The EU's chief Brexit negotiator has insisted Britain will not be able to pick and choose aspects of the single market during a transition period.
Michel Barnier stressed EU law would have to continue to apply in the UK during the transition, including any changes that were agreed during that period, as Britain would continue to enjoy the full economic benefits of EU membership.
Speaking in Brussels after EU foreign ministers formally adopted the guidelines for negotiations on a transition agreement lasting from March 2019 to the end of December 2020, he said: "During that period the decisions will apply and the UK must acknowledge and accept these rules of the game from the outset."
Mr Barnier insisted that Britain could not have a la carte access to the single market.
"During transition the UK will continue to take part in the single market, to take part in the customs union," he said.
"It will continue to have all the economic benefits therefore it must also apply all the EU rules. The single market cannot be a la carte."
The EU negotiator gave a cool reception to Brexit Secretary David Davis's suggestion the deadline for transition talks to conclude could slip back from October to the end of the year.
Mr Davis told the European Union select committee: "We are also seeking the future relationship and withdrawal agreement in parallel.
"That may push it a little later because we will not want to sign a withdrawal agreement until we have got the substance of the future relationship ironed out as well.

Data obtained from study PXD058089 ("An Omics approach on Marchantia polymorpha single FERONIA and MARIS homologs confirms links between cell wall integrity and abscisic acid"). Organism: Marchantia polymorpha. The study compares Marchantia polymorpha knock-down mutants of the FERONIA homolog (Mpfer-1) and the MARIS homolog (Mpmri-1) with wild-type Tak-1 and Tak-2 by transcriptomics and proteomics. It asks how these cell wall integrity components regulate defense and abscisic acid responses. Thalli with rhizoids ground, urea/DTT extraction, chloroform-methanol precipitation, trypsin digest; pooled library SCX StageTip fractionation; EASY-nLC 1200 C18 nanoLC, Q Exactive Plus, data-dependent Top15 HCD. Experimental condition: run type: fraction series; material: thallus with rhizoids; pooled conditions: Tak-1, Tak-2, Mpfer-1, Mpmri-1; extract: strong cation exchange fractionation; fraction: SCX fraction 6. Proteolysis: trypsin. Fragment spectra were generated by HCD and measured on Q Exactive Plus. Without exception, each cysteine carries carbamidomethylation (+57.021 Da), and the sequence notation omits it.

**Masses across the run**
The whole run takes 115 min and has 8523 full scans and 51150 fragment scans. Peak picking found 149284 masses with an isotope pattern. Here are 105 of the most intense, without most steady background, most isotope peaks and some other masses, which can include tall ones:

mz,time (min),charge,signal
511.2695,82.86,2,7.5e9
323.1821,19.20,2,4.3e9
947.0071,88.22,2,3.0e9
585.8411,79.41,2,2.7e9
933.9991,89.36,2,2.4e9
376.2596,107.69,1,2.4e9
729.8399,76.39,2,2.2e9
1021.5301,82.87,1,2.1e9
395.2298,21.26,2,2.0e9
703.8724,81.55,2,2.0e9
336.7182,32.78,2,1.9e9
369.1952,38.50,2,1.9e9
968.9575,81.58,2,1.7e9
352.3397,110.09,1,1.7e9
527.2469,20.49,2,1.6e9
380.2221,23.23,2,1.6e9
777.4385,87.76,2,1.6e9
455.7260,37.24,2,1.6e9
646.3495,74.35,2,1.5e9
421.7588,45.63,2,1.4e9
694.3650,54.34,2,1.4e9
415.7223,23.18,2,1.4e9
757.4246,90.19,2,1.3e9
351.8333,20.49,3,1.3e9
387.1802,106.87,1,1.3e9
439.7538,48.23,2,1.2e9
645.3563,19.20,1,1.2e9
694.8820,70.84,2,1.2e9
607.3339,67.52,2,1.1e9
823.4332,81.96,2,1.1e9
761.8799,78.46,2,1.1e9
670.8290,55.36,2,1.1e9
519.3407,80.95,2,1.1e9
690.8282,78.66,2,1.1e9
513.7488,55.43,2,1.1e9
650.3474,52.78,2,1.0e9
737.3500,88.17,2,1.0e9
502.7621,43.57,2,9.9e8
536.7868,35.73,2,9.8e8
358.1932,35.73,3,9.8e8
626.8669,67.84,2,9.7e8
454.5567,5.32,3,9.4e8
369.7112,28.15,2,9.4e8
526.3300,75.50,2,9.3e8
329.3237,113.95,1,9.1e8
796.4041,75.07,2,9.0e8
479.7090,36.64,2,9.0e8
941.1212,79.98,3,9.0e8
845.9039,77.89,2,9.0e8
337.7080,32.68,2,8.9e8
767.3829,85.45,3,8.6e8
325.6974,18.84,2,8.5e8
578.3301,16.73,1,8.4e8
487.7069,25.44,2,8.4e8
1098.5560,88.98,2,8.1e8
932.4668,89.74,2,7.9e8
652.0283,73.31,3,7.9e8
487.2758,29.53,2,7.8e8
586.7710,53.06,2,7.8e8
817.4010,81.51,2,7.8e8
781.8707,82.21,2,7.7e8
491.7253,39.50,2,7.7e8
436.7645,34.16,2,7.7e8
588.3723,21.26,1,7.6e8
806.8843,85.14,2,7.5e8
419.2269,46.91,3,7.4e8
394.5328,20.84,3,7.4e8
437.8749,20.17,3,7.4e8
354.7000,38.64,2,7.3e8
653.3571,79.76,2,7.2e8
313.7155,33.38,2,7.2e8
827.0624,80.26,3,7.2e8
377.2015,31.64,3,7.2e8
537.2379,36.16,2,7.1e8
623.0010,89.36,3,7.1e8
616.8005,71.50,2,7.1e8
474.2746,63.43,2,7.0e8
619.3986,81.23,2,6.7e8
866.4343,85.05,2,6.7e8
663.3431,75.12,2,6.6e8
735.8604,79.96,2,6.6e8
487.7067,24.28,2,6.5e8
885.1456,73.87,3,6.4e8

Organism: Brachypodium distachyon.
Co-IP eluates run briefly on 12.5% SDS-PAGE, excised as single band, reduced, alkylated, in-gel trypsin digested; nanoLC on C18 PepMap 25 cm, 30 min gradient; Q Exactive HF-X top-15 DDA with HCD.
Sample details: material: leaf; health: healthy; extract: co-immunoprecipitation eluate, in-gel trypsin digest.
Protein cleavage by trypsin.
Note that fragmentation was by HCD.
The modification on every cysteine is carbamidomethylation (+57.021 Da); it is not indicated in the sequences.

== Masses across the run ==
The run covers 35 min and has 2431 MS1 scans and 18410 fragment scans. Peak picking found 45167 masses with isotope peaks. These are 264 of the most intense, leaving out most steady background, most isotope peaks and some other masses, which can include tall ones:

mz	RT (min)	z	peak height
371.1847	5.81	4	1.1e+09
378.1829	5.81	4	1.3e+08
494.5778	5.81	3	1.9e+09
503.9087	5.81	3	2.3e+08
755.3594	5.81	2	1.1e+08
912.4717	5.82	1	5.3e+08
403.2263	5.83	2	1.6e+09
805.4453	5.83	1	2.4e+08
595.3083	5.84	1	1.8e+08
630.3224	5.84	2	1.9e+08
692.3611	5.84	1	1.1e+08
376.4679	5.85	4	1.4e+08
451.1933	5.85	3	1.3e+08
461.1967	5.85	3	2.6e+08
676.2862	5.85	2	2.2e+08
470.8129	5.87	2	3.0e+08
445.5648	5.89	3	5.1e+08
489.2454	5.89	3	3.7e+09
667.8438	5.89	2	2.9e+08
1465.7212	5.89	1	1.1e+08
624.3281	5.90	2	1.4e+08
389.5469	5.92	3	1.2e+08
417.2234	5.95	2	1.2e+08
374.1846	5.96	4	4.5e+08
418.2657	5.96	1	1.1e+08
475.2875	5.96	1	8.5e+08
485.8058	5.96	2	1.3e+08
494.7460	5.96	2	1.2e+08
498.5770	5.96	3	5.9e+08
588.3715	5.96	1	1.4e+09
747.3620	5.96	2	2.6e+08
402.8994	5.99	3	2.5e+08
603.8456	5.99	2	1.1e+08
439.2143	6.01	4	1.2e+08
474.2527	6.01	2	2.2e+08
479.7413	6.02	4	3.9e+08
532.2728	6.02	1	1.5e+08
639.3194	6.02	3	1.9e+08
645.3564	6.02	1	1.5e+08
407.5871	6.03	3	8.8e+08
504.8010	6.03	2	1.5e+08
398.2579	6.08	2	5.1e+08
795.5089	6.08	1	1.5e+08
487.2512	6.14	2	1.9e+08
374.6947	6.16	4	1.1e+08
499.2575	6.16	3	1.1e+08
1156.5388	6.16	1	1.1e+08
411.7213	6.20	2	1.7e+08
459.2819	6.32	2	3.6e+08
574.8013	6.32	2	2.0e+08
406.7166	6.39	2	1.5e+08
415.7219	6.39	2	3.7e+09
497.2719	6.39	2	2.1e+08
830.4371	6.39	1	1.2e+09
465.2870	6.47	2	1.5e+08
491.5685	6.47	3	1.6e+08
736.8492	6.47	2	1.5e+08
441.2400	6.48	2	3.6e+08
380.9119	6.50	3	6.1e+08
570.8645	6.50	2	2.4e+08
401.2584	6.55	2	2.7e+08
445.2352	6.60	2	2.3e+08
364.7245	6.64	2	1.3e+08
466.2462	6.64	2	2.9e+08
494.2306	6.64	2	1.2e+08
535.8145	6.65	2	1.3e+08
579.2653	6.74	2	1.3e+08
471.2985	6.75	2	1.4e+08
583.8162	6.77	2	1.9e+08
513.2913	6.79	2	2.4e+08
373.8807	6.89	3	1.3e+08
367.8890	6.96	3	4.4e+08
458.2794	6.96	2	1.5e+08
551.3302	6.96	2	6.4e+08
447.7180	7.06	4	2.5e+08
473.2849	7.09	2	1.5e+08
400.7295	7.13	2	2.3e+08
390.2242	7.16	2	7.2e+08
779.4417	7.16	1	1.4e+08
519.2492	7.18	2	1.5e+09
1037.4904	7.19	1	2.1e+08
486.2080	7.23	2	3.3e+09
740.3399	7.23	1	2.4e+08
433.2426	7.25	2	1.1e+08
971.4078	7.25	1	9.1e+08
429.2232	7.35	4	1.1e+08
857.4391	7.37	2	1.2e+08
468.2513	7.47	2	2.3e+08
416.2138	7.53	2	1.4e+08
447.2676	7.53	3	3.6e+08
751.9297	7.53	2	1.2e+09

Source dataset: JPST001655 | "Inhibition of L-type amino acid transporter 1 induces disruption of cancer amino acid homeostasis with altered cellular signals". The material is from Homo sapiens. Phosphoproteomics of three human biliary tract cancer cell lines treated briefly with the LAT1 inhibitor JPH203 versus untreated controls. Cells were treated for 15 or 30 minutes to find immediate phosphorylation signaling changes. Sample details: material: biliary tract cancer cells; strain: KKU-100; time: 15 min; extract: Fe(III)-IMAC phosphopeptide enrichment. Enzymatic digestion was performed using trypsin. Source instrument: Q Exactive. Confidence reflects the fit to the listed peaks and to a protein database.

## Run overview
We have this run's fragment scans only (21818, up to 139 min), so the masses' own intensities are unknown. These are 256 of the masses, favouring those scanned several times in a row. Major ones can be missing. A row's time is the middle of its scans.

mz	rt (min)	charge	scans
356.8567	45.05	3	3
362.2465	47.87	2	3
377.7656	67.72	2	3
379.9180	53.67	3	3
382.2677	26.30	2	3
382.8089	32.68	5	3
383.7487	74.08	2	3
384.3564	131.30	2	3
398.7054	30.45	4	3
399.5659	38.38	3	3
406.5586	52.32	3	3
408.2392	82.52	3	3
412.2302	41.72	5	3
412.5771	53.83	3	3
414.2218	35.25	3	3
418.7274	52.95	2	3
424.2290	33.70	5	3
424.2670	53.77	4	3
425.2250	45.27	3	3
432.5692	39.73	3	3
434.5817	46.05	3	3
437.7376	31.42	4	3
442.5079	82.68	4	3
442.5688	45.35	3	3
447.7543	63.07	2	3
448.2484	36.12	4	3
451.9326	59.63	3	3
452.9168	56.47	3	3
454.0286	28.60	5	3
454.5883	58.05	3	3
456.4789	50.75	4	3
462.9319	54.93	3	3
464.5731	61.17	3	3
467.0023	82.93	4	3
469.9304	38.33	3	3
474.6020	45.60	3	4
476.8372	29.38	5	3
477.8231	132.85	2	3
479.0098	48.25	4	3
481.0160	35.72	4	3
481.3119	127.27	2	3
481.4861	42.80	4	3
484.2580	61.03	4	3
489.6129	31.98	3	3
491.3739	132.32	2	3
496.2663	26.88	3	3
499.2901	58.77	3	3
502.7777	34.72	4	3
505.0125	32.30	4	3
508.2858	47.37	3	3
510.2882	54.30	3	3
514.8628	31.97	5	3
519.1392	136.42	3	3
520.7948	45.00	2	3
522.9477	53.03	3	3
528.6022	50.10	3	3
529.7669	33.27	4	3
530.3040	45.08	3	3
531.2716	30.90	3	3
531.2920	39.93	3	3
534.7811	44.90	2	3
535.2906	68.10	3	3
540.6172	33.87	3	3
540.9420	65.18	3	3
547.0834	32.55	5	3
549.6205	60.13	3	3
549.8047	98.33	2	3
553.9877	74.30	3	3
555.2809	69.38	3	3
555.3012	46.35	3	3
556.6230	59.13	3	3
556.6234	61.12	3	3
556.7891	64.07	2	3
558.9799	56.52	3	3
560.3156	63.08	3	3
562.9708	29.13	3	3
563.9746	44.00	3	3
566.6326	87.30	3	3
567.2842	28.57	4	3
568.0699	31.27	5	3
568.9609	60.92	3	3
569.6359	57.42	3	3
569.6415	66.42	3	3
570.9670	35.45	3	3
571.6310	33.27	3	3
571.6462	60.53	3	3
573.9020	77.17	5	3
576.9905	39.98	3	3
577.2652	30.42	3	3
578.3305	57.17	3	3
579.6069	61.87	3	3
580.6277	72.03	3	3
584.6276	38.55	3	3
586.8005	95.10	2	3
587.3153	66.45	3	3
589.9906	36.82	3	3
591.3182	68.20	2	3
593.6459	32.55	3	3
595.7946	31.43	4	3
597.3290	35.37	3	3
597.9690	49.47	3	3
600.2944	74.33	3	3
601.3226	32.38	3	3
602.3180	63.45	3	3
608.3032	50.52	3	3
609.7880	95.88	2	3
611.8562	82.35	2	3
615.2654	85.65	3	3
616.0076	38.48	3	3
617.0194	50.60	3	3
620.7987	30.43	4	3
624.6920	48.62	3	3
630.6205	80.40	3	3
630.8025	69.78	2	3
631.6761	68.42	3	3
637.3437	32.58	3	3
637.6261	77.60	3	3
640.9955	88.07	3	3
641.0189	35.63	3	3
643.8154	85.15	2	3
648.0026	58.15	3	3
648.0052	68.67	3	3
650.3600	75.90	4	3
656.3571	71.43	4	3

"So, the last quarter of the year is about where we are aiming at."
Mr Barnier said the October deadline for the deal could not change by much more than a week or so because time had to be allowed for national parliaments to ratify it.
He said: "We can't go too close to the end of the year, even if it is not a matter about being too fussy about a week or so, but we are working towards the end of October anyway."
The EU negotiator also warned a transition deal with Britain will depend on securing a legally-binding agreement on earlier commitments given by the UK in the talks.
Mr Barnier said agreement on Britain's orderly withdrawal from the bloc, which includes future citizens' rights, the Irish border, and the £39 billion divorce bill, still had to be finalised.
"In the course of this second phase we will have to translate into legal terms the commitments that we had in the joint report," he said.
"These have to be put into legally-binding language. That is a sine qua non condition for progress in this second phase.
"It is all a big package. If we have no agreement on the withdrawal issues there will be no transition."
Mr Barnier said a declaration on the future relationship between the UK and EU will be a political one, not a legal text.